Saving Mother Earth is the underlying message as well as the connecting thread of Cheyenne myths and Christian beliefs.The historical, spiritual novel traces five generations of the Schultz family from Iowa who try to farm 320 acres of dry prairie land in northeastern Colorado given to them through the 1909 Extended Homestead Act. Challenged by brutal summers and harsh winters the naive pioneers plow the barren prairie untouched by rivers, hills, or trees. The unbroken horizon is startling and beautiful as are the star filled skies at night.Tragedy hits early when a prairie fire takes the life of the father leaving the task of building the future homestead to tiny Mama Rose, a talented violinist, from Storm Lake, Iowa with three small children. She nearly takes her own life but is stopped by her son, William, who at seven becomes the leader of the family. Rose sends for Papa Paul, her 80-year old, widowed father, who is a seed expert. He comes willingly. The prairie resembles land that he remembers as a young boy on the Steppes of Russia. He changes planting seeds from spring time to fall planting. Papa Paul develops a strong friendship with an equally ancient half breed Cheyenne/Scottish, Red Hair in Sun or Old Timer, a spiritual leader, knowledgeable about the secrets of the land. Papa They share teachings of their own faith (Christian/Great Spirit) and find them strangely similar. Their Covenant with God is ritualized each March 21st to love the land and practice sustainable agriculture. They teach willing pioneers ways to save the best seed, the seed crop, The Promise Seed. Some do not follow their teachings and ruin the land. Critical events follow as a result: the Dust Bowl, the Grasshopper Invasion, and the Great Depression. Mama Rose becomes a recognized leader in the state, as she is feisty as well as talented. She manages the Homestead and buys more land, as well as a Black Ford, her Tin Lizzy, that she bravely drives to Denver and meets with other Colorado female leaders as well as the Governor. Daughter, Margaret, marries a neighbor man who invents many things such as using wind to create electricity. William marries an immigrant from Denmark, Julie, a remarkable, courageous orphan who becomes a leader with talent from her Danish mother as an artist. Younger brother Hank, handsome, tall has a reputation as a womanizer and a cheater also falls in love with Julie, but she loves only Will. Hank remains forever jealous of Will but marries an equally conniving woman, Penelope. They have no children and together they plot an evil deed, to gain the Homestead. Mama Rose succumbs to a stroke and while she lay dying Hank, pretending to be Will, gets her to sign the will giving him all the Homestead. She cleverly outsmarts him, but the error is not discovered. Will and Julie with their four children are broke and must sell their meager belongings and go to the west coast like the OKIE's. They live in a horrible situation earning $15 a week picking fruit in Idaho. Continuing their faith filled lives facing destitution, they must return home to the prairie. Will works for the WPA for $15 a month while they live in a dark basement. World War II begins and eldest son, Ernie, becomes a hero serving on a special assignment to Russia. The details are chilling but accurate. Will becomes the director of electrification of rural America, later elected sheriff. During his term many dangerous events occur. A mystery, metaphysical death occurs. A mythical ending shows the humanity of humankind. The Promise Seed, the seed crop, is shown in the lives of four adult children who carry talents of music, art, healing, and leadership. The Homestead has survived over one hundred years. Today the land still thrives, as the family keeps their Covenant with the land using scientific, safe methods of organic farming. The wind still blows and the Red Arrow of Cheyenne Revenge still remains on the sod wall of the Homestead shed.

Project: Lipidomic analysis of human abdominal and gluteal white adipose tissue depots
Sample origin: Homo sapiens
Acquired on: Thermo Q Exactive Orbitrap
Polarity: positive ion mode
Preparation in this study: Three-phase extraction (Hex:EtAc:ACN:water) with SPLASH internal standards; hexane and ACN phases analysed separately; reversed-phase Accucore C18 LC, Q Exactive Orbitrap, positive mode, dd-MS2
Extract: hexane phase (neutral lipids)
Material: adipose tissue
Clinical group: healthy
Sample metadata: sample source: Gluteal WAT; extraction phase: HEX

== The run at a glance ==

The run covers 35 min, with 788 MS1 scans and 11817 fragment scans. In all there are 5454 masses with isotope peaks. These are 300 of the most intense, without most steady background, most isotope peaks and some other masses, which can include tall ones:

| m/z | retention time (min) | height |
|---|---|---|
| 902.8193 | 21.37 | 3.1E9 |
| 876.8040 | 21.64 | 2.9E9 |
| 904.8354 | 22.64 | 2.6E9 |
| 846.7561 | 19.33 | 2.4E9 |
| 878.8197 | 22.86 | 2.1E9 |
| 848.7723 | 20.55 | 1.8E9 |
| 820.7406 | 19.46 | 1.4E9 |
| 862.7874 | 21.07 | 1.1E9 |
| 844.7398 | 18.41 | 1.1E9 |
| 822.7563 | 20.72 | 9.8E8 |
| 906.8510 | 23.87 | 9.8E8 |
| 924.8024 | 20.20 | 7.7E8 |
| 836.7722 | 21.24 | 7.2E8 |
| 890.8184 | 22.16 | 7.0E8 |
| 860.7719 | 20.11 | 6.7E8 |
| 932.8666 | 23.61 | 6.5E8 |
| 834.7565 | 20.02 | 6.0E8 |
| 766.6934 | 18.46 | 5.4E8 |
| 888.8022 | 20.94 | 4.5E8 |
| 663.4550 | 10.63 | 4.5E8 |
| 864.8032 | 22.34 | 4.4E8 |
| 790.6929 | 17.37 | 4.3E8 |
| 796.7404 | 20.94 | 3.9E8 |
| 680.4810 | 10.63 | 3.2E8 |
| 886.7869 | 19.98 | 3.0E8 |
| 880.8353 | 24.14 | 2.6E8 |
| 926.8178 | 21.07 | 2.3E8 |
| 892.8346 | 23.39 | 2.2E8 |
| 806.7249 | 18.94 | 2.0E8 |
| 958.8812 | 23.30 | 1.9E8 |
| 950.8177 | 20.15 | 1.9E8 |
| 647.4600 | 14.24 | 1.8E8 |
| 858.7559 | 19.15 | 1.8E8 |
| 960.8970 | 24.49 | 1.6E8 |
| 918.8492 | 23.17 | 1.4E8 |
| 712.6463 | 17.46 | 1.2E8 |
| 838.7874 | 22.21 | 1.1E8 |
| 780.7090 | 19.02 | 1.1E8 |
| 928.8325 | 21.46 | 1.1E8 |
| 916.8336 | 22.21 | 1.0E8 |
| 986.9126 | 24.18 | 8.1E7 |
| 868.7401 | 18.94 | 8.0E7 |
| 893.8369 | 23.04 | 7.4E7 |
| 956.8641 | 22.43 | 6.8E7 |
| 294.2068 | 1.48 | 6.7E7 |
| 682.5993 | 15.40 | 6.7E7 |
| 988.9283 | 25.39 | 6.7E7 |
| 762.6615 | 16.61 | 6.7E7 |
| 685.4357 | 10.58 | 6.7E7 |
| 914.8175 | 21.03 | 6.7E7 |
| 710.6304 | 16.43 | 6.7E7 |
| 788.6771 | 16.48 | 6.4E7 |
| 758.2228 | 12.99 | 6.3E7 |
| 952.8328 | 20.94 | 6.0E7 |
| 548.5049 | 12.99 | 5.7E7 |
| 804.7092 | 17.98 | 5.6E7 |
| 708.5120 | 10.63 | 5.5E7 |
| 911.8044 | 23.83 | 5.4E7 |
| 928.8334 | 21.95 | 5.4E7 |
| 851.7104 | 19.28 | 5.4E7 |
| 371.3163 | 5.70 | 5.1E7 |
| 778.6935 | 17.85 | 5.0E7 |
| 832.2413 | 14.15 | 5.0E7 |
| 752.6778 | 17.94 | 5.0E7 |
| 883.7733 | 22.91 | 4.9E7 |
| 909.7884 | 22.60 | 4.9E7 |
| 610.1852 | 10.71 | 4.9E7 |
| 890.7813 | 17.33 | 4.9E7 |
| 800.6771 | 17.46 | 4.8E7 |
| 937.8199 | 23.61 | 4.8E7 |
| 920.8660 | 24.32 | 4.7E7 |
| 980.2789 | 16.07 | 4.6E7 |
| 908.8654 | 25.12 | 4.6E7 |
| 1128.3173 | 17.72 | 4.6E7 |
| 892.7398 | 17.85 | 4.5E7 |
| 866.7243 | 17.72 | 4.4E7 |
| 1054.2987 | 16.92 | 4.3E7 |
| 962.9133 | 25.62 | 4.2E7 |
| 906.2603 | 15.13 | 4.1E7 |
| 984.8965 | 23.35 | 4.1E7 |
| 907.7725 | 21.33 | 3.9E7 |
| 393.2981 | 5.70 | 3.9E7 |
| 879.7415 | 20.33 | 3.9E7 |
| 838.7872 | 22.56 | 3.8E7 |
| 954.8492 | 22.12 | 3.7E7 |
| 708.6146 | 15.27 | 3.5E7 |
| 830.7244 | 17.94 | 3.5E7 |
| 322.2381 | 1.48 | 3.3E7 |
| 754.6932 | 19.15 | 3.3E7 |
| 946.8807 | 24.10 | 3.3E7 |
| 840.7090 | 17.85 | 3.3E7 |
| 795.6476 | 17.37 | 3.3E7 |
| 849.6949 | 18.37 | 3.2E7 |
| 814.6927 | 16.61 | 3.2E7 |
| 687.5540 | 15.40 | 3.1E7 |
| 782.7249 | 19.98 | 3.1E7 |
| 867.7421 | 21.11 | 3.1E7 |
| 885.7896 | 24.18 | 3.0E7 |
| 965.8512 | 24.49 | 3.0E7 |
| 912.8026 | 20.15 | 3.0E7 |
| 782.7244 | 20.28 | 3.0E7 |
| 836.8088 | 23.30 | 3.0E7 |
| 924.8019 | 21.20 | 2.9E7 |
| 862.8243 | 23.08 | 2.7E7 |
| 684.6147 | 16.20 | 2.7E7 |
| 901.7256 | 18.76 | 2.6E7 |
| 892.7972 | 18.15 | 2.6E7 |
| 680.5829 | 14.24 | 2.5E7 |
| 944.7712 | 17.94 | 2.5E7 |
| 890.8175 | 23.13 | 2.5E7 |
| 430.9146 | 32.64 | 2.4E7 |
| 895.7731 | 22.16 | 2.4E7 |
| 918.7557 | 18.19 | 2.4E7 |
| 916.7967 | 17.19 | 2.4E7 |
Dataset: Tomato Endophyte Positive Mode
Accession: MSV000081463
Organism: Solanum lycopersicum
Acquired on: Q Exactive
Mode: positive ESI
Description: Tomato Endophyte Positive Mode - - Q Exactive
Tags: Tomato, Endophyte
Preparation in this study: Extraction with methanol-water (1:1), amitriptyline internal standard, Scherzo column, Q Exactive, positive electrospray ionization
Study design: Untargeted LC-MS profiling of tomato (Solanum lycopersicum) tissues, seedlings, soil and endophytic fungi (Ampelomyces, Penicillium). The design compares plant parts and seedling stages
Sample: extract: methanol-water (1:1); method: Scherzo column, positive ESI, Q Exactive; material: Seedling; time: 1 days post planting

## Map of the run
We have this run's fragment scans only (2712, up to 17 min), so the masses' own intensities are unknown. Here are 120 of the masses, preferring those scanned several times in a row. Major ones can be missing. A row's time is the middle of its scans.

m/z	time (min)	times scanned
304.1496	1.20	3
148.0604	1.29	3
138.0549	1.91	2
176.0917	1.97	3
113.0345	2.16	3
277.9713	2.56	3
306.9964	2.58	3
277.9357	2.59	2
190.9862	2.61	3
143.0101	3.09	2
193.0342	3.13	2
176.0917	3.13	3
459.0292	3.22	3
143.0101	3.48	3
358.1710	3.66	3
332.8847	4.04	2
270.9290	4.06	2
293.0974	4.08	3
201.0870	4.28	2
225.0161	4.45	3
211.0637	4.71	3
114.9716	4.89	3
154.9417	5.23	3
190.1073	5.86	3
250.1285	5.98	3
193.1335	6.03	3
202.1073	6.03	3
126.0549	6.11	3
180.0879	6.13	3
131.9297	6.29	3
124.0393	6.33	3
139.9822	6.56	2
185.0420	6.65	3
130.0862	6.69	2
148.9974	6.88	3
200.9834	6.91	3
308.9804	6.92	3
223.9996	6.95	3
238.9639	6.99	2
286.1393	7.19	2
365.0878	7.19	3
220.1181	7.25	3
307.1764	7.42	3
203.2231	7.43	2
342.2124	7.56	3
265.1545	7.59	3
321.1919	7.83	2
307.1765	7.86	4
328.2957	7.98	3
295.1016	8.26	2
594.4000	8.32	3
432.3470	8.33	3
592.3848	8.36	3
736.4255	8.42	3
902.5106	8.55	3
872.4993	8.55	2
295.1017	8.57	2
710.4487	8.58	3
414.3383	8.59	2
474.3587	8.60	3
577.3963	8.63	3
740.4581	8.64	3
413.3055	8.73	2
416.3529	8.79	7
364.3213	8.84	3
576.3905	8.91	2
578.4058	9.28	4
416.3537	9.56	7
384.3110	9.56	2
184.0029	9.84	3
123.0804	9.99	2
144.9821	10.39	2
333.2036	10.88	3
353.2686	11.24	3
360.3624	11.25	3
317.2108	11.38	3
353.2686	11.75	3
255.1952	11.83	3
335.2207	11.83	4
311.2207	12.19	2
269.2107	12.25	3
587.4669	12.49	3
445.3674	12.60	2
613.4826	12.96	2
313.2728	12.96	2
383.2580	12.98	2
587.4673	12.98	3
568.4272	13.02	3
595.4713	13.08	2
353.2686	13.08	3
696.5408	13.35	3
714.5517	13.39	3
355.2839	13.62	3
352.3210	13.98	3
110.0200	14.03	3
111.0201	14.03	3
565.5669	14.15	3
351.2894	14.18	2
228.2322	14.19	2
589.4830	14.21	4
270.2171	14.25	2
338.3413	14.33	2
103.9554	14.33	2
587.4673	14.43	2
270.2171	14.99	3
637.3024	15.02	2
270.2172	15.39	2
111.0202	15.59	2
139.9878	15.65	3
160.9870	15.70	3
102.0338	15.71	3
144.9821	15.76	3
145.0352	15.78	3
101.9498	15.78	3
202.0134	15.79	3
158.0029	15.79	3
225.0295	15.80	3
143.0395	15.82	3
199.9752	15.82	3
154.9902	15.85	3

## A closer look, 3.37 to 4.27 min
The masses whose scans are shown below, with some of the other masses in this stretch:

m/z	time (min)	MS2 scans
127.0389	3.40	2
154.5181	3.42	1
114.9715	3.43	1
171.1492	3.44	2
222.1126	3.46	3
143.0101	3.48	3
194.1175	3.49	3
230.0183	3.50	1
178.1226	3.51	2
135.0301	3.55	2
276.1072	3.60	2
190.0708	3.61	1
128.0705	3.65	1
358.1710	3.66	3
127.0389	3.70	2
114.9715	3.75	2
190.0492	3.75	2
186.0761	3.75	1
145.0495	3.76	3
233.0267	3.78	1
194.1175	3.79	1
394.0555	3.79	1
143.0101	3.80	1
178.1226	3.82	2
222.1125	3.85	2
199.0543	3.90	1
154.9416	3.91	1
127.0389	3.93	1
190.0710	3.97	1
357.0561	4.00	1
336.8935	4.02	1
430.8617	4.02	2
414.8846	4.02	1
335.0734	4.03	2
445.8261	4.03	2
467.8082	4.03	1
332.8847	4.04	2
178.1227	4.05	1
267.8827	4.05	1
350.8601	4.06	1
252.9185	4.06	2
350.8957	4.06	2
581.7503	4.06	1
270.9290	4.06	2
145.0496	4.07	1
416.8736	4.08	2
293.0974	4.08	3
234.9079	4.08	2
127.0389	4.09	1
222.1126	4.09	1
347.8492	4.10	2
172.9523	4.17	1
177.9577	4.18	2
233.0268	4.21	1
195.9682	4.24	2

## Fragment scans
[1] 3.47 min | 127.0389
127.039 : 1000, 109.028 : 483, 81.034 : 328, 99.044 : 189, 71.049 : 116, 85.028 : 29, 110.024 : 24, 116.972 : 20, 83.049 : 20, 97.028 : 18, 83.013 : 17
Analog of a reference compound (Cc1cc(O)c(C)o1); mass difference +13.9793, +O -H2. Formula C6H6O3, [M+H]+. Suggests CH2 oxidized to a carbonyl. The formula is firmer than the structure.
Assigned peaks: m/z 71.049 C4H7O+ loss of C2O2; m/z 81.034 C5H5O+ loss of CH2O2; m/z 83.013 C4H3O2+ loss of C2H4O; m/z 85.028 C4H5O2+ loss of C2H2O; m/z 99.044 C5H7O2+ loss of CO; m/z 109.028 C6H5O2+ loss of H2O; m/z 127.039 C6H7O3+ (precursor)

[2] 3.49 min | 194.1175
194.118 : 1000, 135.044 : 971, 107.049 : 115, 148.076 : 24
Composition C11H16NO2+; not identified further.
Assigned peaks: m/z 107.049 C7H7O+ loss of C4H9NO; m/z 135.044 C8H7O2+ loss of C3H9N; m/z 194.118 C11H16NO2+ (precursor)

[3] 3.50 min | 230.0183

Glittenberg, a cultural anthropologist and psychiatric nurse has received book rewards for her published professional works. She retired from the U. of Arizona, Tucson in 2003 as a Professor Emerita of Nursing, Anthropology, and Psychiatry. She has received many awards in Nursing and Anthropology Reviewers commented on the emotions evoked in the stories of brave people.The scene from the horrific World War II almost leaves the reader retching but veterans claim "That's war! and why we hate war." Jody has studied the face of humanity on most continents. Her focus has been on social justice in slums, prisons and with tortured people. Jody grew up on the eastern prairie in eastern Colorado within a trilingual family. Having done research on almost all continents, she is content to return to the flat, treeless, peaceful prairie. She and her writer husband, Joel Hinrichs, share seven children, ten grandkids, one great grandson a shelter dog and a large extended family and many friends. They are both musicians and writers. They can be reached through their website www/wordswithamission.com